Since last summer I’ve been researching and writing a study about the depiction of school violence in American film – exploring thematic consistencies and how they all changed post-Columbine. I was gonna wait to share anything, but I’m getting paranoid someone’s going to be beat me to it. I added a page here on the site about it, which will hopefully climax in book form. Check it out if you have the time, please and thank you.
As my work on the book progresses (slowly) along I’ll be updating this page.
This week at the Hardboiled Hangover, we’re taking a look at some films based on the books of Mickey Spillane – the prolific pulp maestro of sex and carnage. During his time on earth, Spillane (1918 – 2006) sold tens of millions of books, most notably his Mike Hammer series. A private detective who was fueled by rage and moral righteousness, Hammer was a misanthrope who preferred beating confessions out of riff raff rather than questioning them. Spillane put the hard back in hardboiled, with Mike Hammer as his literary tool for vengeance. He certainly wasn’t going for deep insights into the human condition. Mickey wrote to get paid and his books were all about instant gratification of the two-fisted sort.
In Harry Essex’s I, the Jury, Mike Hammer is a dim-witted, primitive goof who punches his way out of a whodunnit. The next film to feature the private dick stepped it up a notch, portraying Hammer as a crass neanderthal who not only uses his fists instead of wit, he’s a pure sadist. Despite having the meanest of mean bastards as a protagonist, Robert Aldrich’s Kiss Me Deadly is a landmark film of the classic noir period’s twilight years. It’s a satirical look at Mickey Spillane’s creation, while also miraculously blending hardboiled noir with apocalyptic science fiction. The mystery at the heart of the film unfurls against a violent maze of Red Scare paranoia and features one of the greatest MacGuffins of all time – one of white hot nuclear fire.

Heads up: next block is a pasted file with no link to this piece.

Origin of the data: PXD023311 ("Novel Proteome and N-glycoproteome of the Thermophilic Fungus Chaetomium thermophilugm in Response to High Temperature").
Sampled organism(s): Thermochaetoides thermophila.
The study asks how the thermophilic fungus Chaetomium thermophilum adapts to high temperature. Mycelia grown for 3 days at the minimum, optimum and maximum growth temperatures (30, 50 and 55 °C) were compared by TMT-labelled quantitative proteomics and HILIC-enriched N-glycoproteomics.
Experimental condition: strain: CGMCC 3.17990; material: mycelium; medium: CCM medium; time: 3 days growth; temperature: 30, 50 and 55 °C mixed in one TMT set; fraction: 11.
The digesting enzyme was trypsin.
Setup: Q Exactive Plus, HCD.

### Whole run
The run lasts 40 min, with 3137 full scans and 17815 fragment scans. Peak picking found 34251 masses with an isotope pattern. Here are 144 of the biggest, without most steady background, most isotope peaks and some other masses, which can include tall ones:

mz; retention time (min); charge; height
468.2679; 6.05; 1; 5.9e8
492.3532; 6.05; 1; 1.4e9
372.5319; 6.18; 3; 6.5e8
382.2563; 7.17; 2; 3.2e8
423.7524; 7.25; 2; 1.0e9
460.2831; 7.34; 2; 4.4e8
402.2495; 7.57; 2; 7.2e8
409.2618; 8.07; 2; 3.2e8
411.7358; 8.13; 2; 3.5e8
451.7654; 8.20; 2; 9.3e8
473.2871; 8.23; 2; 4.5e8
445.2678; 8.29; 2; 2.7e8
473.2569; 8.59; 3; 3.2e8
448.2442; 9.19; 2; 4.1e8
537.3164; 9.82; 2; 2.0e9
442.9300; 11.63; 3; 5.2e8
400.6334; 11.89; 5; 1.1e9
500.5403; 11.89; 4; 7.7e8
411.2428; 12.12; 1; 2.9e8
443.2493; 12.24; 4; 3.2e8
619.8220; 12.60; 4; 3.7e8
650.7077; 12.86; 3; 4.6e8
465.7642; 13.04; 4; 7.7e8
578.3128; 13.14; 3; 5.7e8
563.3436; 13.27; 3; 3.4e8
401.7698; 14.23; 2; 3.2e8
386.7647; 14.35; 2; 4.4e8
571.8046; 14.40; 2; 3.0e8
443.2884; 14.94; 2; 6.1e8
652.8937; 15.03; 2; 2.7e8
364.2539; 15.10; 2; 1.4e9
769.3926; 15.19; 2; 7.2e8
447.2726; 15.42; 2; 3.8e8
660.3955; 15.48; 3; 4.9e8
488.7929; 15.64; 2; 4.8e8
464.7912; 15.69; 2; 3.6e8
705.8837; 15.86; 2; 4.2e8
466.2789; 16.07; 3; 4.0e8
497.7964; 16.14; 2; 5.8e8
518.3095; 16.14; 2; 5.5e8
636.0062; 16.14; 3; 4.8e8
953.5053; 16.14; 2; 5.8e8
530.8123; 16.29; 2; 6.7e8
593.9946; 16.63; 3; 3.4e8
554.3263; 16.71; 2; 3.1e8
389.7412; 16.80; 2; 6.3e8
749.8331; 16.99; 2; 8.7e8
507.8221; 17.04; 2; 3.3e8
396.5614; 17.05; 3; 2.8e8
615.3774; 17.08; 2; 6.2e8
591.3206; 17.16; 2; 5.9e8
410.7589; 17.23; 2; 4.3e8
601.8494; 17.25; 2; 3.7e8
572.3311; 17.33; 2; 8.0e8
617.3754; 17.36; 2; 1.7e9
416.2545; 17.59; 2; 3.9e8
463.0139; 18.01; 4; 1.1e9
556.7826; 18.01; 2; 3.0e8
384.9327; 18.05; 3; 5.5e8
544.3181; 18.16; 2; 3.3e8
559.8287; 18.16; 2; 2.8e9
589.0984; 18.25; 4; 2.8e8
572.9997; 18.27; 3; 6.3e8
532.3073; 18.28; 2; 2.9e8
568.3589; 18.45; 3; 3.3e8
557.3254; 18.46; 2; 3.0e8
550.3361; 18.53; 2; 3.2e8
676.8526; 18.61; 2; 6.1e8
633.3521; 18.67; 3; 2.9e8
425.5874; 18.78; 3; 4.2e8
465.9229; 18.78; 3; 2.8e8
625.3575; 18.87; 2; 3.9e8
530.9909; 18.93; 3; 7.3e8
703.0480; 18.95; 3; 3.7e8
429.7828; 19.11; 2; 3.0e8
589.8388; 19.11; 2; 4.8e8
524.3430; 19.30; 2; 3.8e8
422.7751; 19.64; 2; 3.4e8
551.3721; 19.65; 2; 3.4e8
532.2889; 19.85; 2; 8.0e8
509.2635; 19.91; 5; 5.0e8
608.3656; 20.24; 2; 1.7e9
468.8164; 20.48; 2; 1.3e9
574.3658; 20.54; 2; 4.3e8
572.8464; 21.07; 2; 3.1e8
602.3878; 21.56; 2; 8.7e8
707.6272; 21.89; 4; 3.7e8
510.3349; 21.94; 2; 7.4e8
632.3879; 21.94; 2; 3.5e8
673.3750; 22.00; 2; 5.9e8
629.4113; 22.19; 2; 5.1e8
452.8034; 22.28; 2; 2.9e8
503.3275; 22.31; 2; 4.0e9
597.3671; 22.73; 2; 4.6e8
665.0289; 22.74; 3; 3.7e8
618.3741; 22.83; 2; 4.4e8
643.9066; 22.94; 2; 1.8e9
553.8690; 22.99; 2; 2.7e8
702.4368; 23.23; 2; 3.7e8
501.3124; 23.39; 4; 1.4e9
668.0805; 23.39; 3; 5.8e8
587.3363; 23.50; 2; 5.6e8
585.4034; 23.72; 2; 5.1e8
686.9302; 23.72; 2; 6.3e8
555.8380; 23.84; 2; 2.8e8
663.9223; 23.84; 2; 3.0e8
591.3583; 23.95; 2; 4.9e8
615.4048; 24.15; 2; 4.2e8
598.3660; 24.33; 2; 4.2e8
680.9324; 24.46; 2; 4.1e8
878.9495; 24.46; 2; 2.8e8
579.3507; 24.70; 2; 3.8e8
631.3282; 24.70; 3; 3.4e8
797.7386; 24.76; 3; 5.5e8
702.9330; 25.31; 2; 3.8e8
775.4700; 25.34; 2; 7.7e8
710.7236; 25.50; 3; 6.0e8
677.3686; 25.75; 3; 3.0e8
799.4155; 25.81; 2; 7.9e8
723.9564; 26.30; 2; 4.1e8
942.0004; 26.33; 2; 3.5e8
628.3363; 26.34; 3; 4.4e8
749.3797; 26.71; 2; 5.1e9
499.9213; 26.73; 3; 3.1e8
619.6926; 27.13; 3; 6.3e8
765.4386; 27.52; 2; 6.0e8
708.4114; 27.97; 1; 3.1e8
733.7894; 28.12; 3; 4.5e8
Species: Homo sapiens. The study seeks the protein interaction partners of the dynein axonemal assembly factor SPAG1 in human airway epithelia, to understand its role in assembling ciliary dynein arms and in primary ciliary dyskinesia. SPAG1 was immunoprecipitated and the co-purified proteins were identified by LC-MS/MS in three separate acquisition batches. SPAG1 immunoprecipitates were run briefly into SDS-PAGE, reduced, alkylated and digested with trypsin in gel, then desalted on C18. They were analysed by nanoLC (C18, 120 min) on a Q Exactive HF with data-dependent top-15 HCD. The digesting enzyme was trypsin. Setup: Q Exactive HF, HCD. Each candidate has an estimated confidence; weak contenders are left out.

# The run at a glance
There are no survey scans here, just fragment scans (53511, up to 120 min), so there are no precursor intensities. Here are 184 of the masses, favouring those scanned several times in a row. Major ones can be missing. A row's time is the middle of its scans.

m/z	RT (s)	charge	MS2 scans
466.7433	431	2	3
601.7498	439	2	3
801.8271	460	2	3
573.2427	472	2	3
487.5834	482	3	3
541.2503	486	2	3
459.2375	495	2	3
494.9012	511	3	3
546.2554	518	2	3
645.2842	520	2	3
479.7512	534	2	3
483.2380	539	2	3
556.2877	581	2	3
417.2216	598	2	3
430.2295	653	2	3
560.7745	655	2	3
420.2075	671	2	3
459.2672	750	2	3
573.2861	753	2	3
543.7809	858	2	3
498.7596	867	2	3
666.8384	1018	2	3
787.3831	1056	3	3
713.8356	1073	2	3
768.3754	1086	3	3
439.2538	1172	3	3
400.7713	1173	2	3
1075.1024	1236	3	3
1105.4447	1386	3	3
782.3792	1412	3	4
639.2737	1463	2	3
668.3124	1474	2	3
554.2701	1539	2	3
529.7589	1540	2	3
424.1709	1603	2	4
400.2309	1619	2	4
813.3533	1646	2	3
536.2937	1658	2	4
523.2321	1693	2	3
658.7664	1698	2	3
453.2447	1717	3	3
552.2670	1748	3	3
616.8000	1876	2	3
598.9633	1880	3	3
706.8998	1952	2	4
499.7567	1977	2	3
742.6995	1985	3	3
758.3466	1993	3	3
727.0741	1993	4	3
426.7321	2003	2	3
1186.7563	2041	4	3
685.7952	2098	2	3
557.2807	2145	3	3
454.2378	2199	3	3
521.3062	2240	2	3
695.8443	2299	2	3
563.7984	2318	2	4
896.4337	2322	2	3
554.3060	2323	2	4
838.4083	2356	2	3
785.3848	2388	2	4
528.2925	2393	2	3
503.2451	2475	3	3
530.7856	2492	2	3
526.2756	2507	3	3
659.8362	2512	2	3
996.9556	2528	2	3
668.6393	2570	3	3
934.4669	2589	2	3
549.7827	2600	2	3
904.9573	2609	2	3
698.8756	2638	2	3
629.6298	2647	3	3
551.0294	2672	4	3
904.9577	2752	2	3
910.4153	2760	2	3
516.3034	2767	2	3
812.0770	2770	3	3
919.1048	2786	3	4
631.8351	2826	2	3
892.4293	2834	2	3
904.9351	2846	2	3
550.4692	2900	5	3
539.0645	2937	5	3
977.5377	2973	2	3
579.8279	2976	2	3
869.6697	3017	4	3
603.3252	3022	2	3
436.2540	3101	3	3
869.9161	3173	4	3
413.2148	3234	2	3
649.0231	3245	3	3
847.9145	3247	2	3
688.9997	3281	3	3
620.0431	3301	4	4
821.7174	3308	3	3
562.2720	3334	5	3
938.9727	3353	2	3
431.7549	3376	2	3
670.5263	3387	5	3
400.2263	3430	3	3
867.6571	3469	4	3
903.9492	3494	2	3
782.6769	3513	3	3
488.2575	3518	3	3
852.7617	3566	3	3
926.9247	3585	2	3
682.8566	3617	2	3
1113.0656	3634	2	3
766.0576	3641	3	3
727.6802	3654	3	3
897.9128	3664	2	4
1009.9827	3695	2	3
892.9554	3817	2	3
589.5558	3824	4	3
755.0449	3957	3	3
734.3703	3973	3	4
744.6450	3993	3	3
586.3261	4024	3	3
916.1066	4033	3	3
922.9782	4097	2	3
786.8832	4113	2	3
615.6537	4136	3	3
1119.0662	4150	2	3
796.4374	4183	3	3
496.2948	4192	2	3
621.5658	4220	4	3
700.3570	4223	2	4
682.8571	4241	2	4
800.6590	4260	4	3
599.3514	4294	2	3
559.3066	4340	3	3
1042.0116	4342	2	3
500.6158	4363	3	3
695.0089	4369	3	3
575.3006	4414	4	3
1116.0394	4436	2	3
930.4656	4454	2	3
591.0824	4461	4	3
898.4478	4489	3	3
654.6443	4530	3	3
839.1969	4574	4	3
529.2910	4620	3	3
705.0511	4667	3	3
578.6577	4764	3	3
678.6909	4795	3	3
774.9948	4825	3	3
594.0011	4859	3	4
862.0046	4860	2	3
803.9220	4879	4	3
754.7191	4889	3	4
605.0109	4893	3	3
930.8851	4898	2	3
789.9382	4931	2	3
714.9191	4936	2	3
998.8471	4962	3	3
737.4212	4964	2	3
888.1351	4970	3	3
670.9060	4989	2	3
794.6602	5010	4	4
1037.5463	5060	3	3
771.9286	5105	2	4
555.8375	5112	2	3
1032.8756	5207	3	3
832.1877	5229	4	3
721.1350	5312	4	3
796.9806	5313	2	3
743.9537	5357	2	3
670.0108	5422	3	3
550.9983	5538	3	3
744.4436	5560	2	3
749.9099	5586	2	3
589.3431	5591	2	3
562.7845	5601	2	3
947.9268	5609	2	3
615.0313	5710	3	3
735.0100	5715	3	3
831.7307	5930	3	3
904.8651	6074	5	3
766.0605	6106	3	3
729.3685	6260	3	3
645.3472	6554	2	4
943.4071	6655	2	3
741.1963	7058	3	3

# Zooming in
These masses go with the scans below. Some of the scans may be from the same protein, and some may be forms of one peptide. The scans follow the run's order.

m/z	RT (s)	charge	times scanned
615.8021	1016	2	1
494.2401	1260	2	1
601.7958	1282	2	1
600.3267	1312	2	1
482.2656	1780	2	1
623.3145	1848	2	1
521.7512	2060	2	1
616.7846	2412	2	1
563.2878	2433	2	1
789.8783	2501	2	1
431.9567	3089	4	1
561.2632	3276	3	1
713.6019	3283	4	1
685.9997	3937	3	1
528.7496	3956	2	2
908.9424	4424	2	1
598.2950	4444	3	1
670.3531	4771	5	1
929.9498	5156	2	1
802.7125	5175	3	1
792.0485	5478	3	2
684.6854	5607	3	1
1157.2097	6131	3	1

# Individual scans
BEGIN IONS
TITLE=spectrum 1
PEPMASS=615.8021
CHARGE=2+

This week at the Hardboiled Hangover, we’re taking a look at some films based on the books of Mickey Spillane – the prolific pulp maestro of sex and carnage. During his time on earth, Spillane (1918 – 2006) sold tens of millions of books, most notably his Mike Hammer series. A private detective who was fueled by rage and moral righteousness, Hammer was a misanthrope who preferred beating confessions out of anyone rather than question them. Spillane put the hard back in hardboiled, with Mike Hammer as his literary tool for vengeance. He certainly wasn’t going for deep insights into the human condition. Mickey wrote to get paid and his books were all about instant gratification of the two-fisted sort.
I, the Jury (1947) was the first Mike Hammer novel published and the first film adaptation. The novel became quickly notorious for its final line, which has become one of the most infamous bits of dialogue in crime fiction history. Ask around, someone will tell you. I, The Jury the film was released in 1953, when cinema wasn’t nearly explicit enough for Spillane’s brand of pornographic justice. This toned down version of the book pretty much follows the same plot, which is a convoluted one that begins with a simple murder and leads to an international art black market, hypnosis, and lots and lots of fisticuffs.
Filmmaker Rudolph Maté has a damn impressive list of films under his belt as both a director and a DP. He started out shooting classics like The Passion of Joan of Arc (1928) and Hitchcock’s Foreign Correspondent (1940), then when set his sights on directing, he busted out noir classics like Gilda (1946) and today’s film: the dark beast known as D.O.A. As bleak and downbeat as D.O.A. is, it’s also kinda comical – borderline slapstick. This is thanks to the over the top physical performance by Edmond O’Brien, who plays a man whose time is running out quicker than you can say dead.on.arrival.